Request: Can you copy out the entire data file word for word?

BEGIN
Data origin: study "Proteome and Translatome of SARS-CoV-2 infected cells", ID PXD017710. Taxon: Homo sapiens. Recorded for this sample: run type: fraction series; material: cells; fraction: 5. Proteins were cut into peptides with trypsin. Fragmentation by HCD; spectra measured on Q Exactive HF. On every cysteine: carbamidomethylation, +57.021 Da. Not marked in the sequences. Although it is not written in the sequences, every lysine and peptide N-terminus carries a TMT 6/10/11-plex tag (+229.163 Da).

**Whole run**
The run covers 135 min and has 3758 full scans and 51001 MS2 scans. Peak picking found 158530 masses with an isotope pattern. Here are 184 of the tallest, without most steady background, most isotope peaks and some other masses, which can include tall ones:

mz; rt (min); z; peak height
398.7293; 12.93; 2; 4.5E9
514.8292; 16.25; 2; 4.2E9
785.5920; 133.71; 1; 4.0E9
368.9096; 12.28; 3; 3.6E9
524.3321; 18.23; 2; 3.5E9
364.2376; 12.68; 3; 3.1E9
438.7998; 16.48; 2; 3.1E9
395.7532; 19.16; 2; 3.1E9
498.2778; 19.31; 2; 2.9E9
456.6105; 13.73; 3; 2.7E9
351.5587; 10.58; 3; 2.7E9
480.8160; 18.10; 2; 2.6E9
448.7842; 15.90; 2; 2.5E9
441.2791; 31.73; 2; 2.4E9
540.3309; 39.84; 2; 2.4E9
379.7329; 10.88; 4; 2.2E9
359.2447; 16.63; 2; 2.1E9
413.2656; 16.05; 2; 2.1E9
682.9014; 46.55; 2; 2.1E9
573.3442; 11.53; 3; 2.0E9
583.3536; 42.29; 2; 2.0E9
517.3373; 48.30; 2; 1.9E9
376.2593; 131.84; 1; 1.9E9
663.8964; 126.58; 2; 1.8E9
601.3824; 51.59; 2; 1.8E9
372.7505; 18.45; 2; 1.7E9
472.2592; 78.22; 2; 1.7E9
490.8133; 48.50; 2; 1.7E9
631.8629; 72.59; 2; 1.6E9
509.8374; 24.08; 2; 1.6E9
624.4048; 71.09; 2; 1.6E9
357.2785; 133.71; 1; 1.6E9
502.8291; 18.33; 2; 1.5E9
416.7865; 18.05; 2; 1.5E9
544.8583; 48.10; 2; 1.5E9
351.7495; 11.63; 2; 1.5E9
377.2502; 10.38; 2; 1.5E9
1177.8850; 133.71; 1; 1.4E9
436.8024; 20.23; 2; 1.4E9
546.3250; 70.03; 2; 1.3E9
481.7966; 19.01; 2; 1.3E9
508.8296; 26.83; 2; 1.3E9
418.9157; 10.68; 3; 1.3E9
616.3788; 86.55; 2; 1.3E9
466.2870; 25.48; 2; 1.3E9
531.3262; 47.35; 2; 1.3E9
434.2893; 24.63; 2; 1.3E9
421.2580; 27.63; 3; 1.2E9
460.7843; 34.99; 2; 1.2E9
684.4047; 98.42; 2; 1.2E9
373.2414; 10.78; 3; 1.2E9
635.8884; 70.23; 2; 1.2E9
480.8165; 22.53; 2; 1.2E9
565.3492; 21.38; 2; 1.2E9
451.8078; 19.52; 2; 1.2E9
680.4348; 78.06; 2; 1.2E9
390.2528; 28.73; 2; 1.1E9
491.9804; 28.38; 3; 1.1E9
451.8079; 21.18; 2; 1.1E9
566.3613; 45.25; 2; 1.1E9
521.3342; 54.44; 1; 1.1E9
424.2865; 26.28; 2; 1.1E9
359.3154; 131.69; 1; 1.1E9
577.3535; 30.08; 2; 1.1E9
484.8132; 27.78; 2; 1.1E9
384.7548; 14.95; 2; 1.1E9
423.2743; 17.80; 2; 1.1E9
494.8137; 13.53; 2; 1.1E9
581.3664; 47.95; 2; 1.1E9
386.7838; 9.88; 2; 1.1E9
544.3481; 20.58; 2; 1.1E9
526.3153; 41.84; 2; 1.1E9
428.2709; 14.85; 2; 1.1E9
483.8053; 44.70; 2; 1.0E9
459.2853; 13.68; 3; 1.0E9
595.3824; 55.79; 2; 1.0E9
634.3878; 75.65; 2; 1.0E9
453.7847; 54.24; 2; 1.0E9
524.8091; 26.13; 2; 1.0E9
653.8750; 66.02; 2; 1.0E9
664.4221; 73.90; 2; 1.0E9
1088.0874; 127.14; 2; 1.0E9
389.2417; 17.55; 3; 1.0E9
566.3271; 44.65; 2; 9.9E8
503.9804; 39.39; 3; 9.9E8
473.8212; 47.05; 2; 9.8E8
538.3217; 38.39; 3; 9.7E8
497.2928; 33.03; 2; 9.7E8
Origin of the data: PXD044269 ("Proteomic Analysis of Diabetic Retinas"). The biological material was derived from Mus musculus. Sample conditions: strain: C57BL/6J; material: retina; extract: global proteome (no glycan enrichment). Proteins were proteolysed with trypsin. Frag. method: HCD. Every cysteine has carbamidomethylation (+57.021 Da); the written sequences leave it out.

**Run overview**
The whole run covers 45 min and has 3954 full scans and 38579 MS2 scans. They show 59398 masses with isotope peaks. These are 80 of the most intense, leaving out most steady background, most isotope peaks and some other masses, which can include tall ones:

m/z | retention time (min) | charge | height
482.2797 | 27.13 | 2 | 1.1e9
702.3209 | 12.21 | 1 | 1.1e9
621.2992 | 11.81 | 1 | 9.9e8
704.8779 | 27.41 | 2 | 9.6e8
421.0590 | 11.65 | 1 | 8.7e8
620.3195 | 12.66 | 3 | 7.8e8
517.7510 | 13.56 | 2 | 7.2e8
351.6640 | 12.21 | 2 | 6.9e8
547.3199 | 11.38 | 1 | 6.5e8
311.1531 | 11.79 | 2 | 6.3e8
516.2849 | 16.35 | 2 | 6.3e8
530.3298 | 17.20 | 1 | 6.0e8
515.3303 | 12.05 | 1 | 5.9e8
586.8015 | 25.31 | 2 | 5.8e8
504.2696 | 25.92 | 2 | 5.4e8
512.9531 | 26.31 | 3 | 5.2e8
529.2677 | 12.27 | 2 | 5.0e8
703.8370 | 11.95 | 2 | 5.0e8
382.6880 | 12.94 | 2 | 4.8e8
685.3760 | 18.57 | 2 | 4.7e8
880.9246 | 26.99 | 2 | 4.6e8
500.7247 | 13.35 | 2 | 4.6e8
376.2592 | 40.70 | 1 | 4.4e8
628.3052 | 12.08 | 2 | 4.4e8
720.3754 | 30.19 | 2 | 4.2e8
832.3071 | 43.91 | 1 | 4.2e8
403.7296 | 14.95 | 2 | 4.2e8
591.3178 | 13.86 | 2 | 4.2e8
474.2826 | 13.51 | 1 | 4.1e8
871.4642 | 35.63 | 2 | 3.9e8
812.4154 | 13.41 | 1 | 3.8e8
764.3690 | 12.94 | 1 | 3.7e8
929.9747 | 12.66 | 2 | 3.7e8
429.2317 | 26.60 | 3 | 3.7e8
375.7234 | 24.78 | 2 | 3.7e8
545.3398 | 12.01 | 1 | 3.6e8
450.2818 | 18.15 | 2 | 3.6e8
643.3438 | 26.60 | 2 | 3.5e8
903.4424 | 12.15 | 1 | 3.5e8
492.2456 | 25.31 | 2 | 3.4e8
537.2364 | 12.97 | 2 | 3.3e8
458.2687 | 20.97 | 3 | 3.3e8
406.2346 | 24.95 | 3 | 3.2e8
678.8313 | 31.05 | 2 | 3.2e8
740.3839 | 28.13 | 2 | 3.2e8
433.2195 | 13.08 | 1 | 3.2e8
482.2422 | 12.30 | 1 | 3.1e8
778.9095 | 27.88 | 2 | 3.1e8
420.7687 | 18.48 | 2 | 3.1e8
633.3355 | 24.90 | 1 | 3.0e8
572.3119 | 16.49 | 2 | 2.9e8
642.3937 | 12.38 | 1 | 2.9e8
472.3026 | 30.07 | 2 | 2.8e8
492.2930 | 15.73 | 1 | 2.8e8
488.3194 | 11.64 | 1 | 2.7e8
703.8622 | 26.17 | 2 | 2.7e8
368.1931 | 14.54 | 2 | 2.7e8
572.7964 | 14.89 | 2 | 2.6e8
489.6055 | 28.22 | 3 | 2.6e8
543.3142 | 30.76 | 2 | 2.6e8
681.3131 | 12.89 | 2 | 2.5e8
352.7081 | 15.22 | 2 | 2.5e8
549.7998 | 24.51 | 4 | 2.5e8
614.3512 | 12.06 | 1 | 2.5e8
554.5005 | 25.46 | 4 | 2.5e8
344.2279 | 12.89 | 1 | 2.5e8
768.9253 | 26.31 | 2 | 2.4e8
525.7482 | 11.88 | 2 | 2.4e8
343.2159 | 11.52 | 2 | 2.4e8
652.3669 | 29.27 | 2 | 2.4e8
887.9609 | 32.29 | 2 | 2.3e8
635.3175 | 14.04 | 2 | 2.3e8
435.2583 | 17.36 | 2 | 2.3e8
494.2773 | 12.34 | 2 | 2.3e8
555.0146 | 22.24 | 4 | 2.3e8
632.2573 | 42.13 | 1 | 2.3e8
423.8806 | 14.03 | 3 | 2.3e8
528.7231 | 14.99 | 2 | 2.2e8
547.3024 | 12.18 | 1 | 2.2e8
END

Data origin: study "Proteome and Translatome of SARS-CoV-2 infected cells", ID PXD017710. Taxon: Homo sapiens. Recorded for this sample: run type: fraction series; material: cells; fraction: 5. Proteins were cut into peptides with trypsin. Fragmentation by HCD; spectra measured on Q Exactive HF. On every cysteine: carbamidomethylation, +57.021 Da. Not marked in the sequences. Although it is not written in the sequences, every lysine and peptide N-terminus carries a TMT 6/10/11-plex tag (+229.163 Da).

**Whole run**
The run covers 135 min and has 3758 full scans and 51001 MS2 scans. Peak picking found 158530 masses with an isotope pattern. Here are 184 of the tallest, without most steady background, most isotope peaks and some other masses, which can include tall ones:

mz; rt (min); z; peak height
398.7293; 12.93; 2; 4.5E9
514.8292; 16.25; 2; 4.2E9
785.5920; 133.71; 1; 4.0E9
368.9096; 12.28; 3; 3.6E9
524.3321; 18.23; 2; 3.5E9
364.2376; 12.68; 3; 3.1E9
438.7998; 16.48; 2; 3.1E9
395.7532; 19.16; 2; 3.1E9
498.2778; 19.31; 2; 2.9E9
456.6105; 13.73; 3; 2.7E9
351.5587; 10.58; 3; 2.7E9
480.8160; 18.10; 2; 2.6E9
448.7842; 15.90; 2; 2.5E9
441.2791; 31.73; 2; 2.4E9
540.3309; 39.84; 2; 2.4E9
379.7329; 10.88; 4; 2.2E9
359.2447; 16.63; 2; 2.1E9
413.2656; 16.05; 2; 2.1E9
682.9014; 46.55; 2; 2.1E9
573.3442; 11.53; 3; 2.0E9
583.3536; 42.29; 2; 2.0E9
517.3373; 48.30; 2; 1.9E9
376.2593; 131.84; 1; 1.9E9
663.8964; 126.58; 2; 1.8E9
601.3824; 51.59; 2; 1.8E9
372.7505; 18.45; 2; 1.7E9
472.2592; 78.22; 2; 1.7E9
490.8133; 48.50; 2; 1.7E9
631.8629; 72.59; 2; 1.6E9
509.8374; 24.08; 2; 1.6E9
624.4048; 71.09; 2; 1.6E9
357.2785; 133.71; 1; 1.6E9
502.8291; 18.33; 2; 1.5E9
416.7865; 18.05; 2; 1.5E9
544.8583; 48.10; 2; 1.5E9
351.7495; 11.63; 2; 1.5E9
377.2502; 10.38; 2; 1.5E9
1177.8850; 133.71; 1; 1.4E9
436.8024; 20.23; 2; 1.4E9
546.3250; 70.03; 2; 1.3E9
481.7966; 19.01; 2; 1.3E9
508.8296; 26.83; 2; 1.3E9
418.9157; 10.68; 3; 1.3E9
616.3788; 86.55; 2; 1.3E9
466.2870; 25.48; 2; 1.3E9
531.3262; 47.35; 2; 1.3E9
434.2893; 24.63; 2; 1.3E9
421.2580; 27.63; 3; 1.2E9
460.7843; 34.99; 2; 1.2E9
684.4047; 98.42; 2; 1.2E9
373.2414; 10.78; 3; 1.2E9
635.8884; 70.23; 2; 1.2E9
480.8165; 22.53; 2; 1.2E9
565.3492; 21.38; 2; 1.2E9
451.8078; 19.52; 2; 1.2E9
680.4348; 78.06; 2; 1.2E9
390.2528; 28.73; 2; 1.1E9
491.9804; 28.38; 3; 1.1E9
451.8079; 21.18; 2; 1.1E9
566.3613; 45.25; 2; 1.1E9
521.3342; 54.44; 1; 1.1E9
424.2865; 26.28; 2; 1.1E9
359.3154; 131.69; 1; 1.1E9
577.3535; 30.08; 2; 1.1E9
484.8132; 27.78; 2; 1.1E9
384.7548; 14.95; 2; 1.1E9
423.2743; 17.80; 2; 1.1E9
494.8137; 13.53; 2; 1.1E9
581.3664; 47.95; 2; 1.1E9
386.7838; 9.88; 2; 1.1E9
544.3481; 20.58; 2; 1.1E9
526.3153; 41.84; 2; 1.1E9
428.2709; 14.85; 2; 1.1E9
483.8053; 44.70; 2; 1.0E9
459.2853; 13.68; 3; 1.0E9
595.3824; 55.79; 2; 1.0E9
634.3878; 75.65; 2; 1.0E9
453.7847; 54.24; 2; 1.0E9
524.8091; 26.13; 2; 1.0E9
653.8750; 66.02; 2; 1.0E9
664.4221; 73.90; 2; 1.0E9
1088.0874; 127.14; 2; 1.0E9
389.2417; 17.55; 3; 1.0E9
566.3271; 44.65; 2; 9.9E8
503.9804; 39.39; 3; 9.9E8
473.8212; 47.05; 2; 9.8E8
538.3217; 38.39; 3; 9.7E8
497.2928; 33.03; 2; 9.7E8
Origin of the data: PXD044269 ("Proteomic Analysis of Diabetic Retinas"). The biological material was derived from Mus musculus. Sample conditions: strain: C57BL/6J; material: retina; extract: global proteome (no glycan enrichment). Proteins were proteolysed with trypsin. Frag. method: HCD. Every cysteine has carbamidomethylation (+57.021 Da); the written sequences leave it out.

**Run overview**
The whole run covers 45 min and has 3954 full scans and 38579 MS2 scans. They show 59398 masses with isotope peaks. These are 80 of the most intense, leaving out most steady background, most isotope peaks and some other masses, which can include tall ones:

m/z | retention time (min) | charge | height
482.2797 | 27.13 | 2 | 1.1e9
702.3209 | 12.21 | 1 | 1.1e9
621.2992 | 11.81 | 1 | 9.9e8
704.8779 | 27.41 | 2 | 9.6e8
421.0590 | 11.65 | 1 | 8.7e8
620.3195 | 12.66 | 3 | 7.8e8
517.7510 | 13.56 | 2 | 7.2e8
351.6640 | 12.21 | 2 | 6.9e8
547.3199 | 11.38 | 1 | 6.5e8
311.1531 | 11.79 | 2 | 6.3e8
516.2849 | 16.35 | 2 | 6.3e8
530.3298 | 17.20 | 1 | 6.0e8
515.3303 | 12.05 | 1 | 5.9e8
586.8015 | 25.31 | 2 | 5.8e8
504.2696 | 25.92 | 2 | 5.4e8
512.9531 | 26.31 | 3 | 5.2e8
529.2677 | 12.27 | 2 | 5.0e8
703.8370 | 11.95 | 2 | 5.0e8
382.6880 | 12.94 | 2 | 4.8e8
685.3760 | 18.57 | 2 | 4.7e8
880.9246 | 26.99 | 2 | 4.6e8
500.7247 | 13.35 | 2 | 4.6e8
376.2592 | 40.70 | 1 | 4.4e8
628.3052 | 12.08 | 2 | 4.4e8
720.3754 | 30.19 | 2 | 4.2e8
832.3071 | 43.91 | 1 | 4.2e8
403.7296 | 14.95 | 2 | 4.2e8
591.3178 | 13.86 | 2 | 4.2e8
474.2826 | 13.51 | 1 | 4.1e8
871.4642 | 35.63 | 2 | 3.9e8
812.4154 | 13.41 | 1 | 3.8e8
764.3690 | 12.94 | 1 | 3.7e8
929.9747 | 12.66 | 2 | 3.7e8
429.2317 | 26.60 | 3 | 3.7e8
375.7234 | 24.78 | 2 | 3.7e8
545.3398 | 12.01 | 1 | 3.6e8
450.2818 | 18.15 | 2 | 3.6e8
643.3438 | 26.60 | 2 | 3.5e8
903.4424 | 12.15 | 1 | 3.5e8
492.2456 | 25.31 | 2 | 3.4e8
537.2364 | 12.97 | 2 | 3.3e8
458.2687 | 20.97 | 3 | 3.3e8
406.2346 | 24.95 | 3 | 3.2e8
678.8313 | 31.05 | 2 | 3.2e8
740.3839 | 28.13 | 2 | 3.2e8
433.2195 | 13.08 | 1 | 3.2e8
482.2422 | 12.30 | 1 | 3.1e8
778.9095 | 27.88 | 2 | 3.1e8
420.7687 | 18.48 | 2 | 3.1e8
633.3355 | 24.90 | 1 | 3.0e8
572.3119 | 16.49 | 2 | 2.9e8
642.3937 | 12.38 | 1 | 2.9e8
472.3026 | 30.07 | 2 | 2.8e8
492.2930 | 15.73 | 1 | 2.8e8
488.3194 | 11.64 | 1 | 2.7e8
703.8622 | 26.17 | 2 | 2.7e8
368.1931 | 14.54 | 2 | 2.7e8
572.7964 | 14.89 | 2 | 2.6e8
489.6055 | 28.22 | 3 | 2.6e8
543.3142 | 30.76 | 2 | 2.6e8
681.3131 | 12.89 | 2 | 2.5e8
352.7081 | 15.22 | 2 | 2.5e8
549.7998 | 24.51 | 4 | 2.5e8
614.3512 | 12.06 | 1 | 2.5e8
554.5005 | 25.46 | 4 | 2.5e8
344.2279 | 12.89 | 1 | 2.5e8
768.9253 | 26.31 | 2 | 2.4e8
525.7482 | 11.88 | 2 | 2.4e8
343.2159 | 11.52 | 2 | 2.4e8
652.3669 | 29.27 | 2 | 2.4e8
887.9609 | 32.29 | 2 | 2.3e8
635.3175 | 14.04 | 2 | 2.3e8
435.2583 | 17.36 | 2 | 2.3e8
494.2773 | 12.34 | 2 | 2.3e8
555.0146 | 22.24 | 4 | 2.3e8
632.2573 | 42.13 | 1 | 2.3e8
423.8806 | 14.03 | 3 | 2.3e8
528.7231 | 14.99 | 2 | 2.2e8
547.3024 | 12.18 | 1 | 2.2e8